# A to Z of Excel Functions: the IMABS Function

15 June 2020

*Welcome back to our regular A to Z of Excel Functions blog. Today we look at the IMABS function. *

**The IMABS function**

An imaginary number is a complex number that can be written as a real number multiplied by the imaginary unit **i **(sometimes denoted **j**) which is defined by its property **i ^{2}** = −1. In general, the square of an imaginary number

**bi**is

**−b**. For example, 9

^{2}**i**is an imaginary number, and its square is −81. Zero is considered to be both real and imaginary.

An **imaginary** number **bi** can be added to a **rea**l number **a** to form a **complex number** of the form **a + bi**, where the real numbers **a** and **b** are called, respectively, the **real** part and the **imaginary** part of the **complex number**.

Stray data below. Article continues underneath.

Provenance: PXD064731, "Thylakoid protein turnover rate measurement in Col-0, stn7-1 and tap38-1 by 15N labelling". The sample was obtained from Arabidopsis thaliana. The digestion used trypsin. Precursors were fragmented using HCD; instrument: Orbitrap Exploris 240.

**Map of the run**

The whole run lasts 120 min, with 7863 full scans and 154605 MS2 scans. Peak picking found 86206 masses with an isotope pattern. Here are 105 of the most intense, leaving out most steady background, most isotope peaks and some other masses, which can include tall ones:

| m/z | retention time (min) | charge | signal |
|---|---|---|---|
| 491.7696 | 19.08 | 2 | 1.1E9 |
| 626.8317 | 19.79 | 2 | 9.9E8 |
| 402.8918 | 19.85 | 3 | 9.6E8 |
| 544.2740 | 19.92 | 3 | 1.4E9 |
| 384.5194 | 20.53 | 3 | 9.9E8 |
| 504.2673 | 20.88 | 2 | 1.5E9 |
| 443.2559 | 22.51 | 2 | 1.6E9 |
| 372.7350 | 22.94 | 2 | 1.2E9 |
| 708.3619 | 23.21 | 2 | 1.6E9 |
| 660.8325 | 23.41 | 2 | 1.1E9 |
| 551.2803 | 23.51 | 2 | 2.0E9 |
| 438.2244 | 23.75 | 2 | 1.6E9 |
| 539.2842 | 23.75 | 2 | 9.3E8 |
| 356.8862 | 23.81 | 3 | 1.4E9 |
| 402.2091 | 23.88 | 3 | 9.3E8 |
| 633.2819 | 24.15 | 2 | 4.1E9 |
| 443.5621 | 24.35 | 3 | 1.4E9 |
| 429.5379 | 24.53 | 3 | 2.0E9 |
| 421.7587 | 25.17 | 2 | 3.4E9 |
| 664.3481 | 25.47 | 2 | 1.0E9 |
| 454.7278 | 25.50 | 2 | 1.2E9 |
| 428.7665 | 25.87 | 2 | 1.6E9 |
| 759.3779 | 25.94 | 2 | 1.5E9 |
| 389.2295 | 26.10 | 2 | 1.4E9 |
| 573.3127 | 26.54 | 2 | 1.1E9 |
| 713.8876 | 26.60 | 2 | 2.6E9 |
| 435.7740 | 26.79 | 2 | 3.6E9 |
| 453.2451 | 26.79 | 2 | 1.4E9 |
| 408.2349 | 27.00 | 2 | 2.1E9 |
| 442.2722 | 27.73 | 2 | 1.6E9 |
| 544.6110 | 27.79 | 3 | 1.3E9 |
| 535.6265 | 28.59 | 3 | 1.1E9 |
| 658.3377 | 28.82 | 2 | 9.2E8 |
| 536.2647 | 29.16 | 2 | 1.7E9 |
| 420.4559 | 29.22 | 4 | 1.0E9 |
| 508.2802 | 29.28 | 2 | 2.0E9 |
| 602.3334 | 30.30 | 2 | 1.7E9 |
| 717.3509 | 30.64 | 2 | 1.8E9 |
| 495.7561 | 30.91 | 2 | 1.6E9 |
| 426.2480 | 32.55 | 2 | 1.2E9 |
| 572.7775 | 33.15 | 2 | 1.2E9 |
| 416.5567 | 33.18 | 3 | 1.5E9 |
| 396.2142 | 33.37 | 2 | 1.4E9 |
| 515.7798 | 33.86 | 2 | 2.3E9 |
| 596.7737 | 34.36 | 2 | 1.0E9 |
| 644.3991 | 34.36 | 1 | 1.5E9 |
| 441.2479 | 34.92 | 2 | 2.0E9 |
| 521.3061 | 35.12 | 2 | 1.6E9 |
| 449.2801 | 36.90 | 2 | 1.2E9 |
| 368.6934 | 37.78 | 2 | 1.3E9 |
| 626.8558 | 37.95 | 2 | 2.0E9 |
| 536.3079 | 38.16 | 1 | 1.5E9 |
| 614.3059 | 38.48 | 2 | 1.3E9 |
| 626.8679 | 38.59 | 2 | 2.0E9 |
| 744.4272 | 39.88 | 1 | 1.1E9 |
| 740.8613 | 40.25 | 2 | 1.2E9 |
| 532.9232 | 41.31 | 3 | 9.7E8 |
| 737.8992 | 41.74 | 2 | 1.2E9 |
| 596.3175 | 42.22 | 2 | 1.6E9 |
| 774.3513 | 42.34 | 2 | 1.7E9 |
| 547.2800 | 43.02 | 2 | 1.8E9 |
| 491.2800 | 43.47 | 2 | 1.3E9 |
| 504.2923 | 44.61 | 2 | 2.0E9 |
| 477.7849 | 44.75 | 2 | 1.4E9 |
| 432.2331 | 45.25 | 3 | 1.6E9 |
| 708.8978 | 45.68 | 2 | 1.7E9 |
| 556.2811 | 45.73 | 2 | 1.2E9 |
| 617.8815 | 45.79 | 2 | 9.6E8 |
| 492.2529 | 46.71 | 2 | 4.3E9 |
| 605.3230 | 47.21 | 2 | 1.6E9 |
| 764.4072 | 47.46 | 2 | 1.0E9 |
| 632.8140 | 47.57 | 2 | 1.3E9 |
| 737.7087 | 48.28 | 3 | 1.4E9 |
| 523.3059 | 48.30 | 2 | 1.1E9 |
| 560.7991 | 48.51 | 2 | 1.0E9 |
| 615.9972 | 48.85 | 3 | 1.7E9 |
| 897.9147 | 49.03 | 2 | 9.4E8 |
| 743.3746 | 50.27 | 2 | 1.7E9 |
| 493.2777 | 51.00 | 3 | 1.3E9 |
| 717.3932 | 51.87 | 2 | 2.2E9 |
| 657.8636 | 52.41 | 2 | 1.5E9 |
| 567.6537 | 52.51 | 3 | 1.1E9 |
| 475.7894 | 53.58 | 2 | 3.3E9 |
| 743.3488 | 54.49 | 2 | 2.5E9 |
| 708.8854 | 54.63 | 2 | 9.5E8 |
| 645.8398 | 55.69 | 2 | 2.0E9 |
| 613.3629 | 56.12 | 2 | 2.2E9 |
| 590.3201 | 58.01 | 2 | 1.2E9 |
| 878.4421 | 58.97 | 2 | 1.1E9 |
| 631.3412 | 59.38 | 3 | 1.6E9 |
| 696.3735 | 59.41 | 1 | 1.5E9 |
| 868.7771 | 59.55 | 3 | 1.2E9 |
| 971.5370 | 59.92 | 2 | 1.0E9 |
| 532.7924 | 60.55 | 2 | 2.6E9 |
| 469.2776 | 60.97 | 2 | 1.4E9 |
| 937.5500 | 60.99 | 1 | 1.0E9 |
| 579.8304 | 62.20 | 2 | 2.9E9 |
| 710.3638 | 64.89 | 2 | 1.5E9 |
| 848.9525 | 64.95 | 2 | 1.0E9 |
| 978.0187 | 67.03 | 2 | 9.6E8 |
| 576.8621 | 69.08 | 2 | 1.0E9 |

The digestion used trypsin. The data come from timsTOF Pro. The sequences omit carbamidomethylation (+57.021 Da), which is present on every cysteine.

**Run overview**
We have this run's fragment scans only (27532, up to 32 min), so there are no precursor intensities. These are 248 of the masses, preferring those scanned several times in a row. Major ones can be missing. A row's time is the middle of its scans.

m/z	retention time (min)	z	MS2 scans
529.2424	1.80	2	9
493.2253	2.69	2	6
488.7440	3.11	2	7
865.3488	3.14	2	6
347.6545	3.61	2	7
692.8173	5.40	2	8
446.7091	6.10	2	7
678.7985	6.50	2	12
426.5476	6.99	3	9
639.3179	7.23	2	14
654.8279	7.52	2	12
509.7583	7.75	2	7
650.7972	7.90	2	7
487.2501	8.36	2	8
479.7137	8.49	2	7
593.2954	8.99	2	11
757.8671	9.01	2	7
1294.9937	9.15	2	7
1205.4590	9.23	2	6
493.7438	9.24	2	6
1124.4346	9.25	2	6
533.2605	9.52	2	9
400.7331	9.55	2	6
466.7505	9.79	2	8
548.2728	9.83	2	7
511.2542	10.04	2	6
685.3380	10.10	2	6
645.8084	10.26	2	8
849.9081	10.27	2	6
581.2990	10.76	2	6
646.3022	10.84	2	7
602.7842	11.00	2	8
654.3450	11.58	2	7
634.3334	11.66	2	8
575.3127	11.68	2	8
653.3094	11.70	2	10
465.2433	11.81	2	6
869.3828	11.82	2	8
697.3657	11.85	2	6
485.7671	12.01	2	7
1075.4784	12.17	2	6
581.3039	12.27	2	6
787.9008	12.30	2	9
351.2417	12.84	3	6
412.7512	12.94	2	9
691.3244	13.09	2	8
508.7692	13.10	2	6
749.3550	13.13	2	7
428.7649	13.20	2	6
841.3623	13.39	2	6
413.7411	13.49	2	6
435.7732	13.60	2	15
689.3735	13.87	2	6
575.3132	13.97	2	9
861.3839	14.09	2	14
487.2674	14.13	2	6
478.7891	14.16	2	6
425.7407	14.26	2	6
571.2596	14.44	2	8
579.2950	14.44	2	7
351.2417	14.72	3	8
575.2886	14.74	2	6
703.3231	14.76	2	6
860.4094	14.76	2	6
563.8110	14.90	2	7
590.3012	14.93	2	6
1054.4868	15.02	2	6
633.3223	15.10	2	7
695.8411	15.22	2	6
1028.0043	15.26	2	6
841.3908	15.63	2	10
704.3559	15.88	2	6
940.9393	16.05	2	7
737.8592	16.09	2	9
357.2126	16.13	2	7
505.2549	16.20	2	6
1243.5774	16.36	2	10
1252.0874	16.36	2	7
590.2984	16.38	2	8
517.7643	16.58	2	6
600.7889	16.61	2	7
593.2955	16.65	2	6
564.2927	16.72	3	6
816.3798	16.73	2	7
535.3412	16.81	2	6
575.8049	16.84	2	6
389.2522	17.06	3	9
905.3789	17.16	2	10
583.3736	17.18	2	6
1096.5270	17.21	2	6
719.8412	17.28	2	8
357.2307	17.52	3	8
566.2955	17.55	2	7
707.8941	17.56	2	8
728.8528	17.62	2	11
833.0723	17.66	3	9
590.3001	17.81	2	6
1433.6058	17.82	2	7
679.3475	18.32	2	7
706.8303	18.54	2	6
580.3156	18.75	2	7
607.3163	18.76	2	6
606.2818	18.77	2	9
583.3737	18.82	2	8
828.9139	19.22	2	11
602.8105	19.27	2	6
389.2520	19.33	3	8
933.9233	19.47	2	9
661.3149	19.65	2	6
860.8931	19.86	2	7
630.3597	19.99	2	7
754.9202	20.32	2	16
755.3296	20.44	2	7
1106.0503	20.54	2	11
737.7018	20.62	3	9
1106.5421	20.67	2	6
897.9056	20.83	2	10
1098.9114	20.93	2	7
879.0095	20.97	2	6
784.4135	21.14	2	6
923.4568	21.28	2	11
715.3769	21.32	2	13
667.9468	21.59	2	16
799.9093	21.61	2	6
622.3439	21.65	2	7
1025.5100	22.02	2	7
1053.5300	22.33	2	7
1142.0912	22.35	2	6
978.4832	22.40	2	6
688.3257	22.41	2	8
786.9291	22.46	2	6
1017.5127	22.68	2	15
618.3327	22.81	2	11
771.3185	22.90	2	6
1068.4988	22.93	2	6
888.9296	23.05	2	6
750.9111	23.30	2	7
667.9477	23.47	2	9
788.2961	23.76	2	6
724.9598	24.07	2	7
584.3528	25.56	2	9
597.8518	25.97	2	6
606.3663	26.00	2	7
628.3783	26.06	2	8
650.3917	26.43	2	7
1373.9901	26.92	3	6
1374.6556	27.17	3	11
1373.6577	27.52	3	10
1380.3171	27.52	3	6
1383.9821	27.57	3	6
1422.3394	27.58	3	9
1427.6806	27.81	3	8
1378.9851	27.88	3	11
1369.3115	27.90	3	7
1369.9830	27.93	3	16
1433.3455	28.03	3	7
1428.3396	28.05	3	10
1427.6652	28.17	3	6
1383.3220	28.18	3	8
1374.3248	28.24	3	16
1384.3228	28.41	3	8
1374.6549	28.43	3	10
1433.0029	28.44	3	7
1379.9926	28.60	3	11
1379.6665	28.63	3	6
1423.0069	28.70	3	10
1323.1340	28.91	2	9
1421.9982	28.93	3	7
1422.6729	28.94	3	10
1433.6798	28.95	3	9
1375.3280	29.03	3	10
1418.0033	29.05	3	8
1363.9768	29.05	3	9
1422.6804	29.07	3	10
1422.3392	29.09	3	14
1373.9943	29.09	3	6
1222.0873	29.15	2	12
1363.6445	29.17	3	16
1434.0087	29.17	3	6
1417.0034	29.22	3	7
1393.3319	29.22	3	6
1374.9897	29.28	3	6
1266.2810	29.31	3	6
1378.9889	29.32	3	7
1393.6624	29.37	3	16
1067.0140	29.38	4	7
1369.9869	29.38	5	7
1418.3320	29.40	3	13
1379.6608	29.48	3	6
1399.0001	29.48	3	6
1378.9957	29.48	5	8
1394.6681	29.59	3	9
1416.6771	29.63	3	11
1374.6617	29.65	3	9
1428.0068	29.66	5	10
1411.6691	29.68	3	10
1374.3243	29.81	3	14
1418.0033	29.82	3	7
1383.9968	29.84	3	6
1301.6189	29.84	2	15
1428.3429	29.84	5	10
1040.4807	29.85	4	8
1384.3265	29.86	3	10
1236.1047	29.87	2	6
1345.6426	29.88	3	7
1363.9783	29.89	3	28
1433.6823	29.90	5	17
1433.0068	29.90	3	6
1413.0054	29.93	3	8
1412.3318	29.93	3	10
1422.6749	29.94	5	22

Just like the Excel function **ABS** measures the “distance” between a number and zero (0) (*e.g. ***ABS(-5)** is five (5) units from zero (0), therefore, **ABS(-5) **= 5), so **IMABS(“a + bi”)** measures the distance from zero (0) to the point **z = a + bi**. As can be clearly seen in the diagram, this distance is given by Pythagoras’ Theorem

Technically, **IMABS** returns the absolute value, or modulus, of a complex number **a + bi**, provided the number has been provided in said text format.

The **IMABS **function employs the following syntax to operate:

**IMABS(inumber)**

The **IMABS** function has the following argument:

**inumber:**this is required and represents the complex number for which you want the absolute value.

It should be further noted that:

- you should use
**COMPLEX**to convert real and imaginary coefficients into a complex number **IMABS**recognises either the**i**or**j**notation- if the complex number ends in +
**i**or -**i**(or**j**),*i.e.*there is no coefficient between the operator and the imaginary unit, there must be no space, otherwise**IMABS**will return an*#NUM!*error.

Please see my example below:

*We’ll continue our A to Z of Excel Functions soon. Keep checking back – there’s a new blog post every business day.*

*A full page of the function articles can be found here. *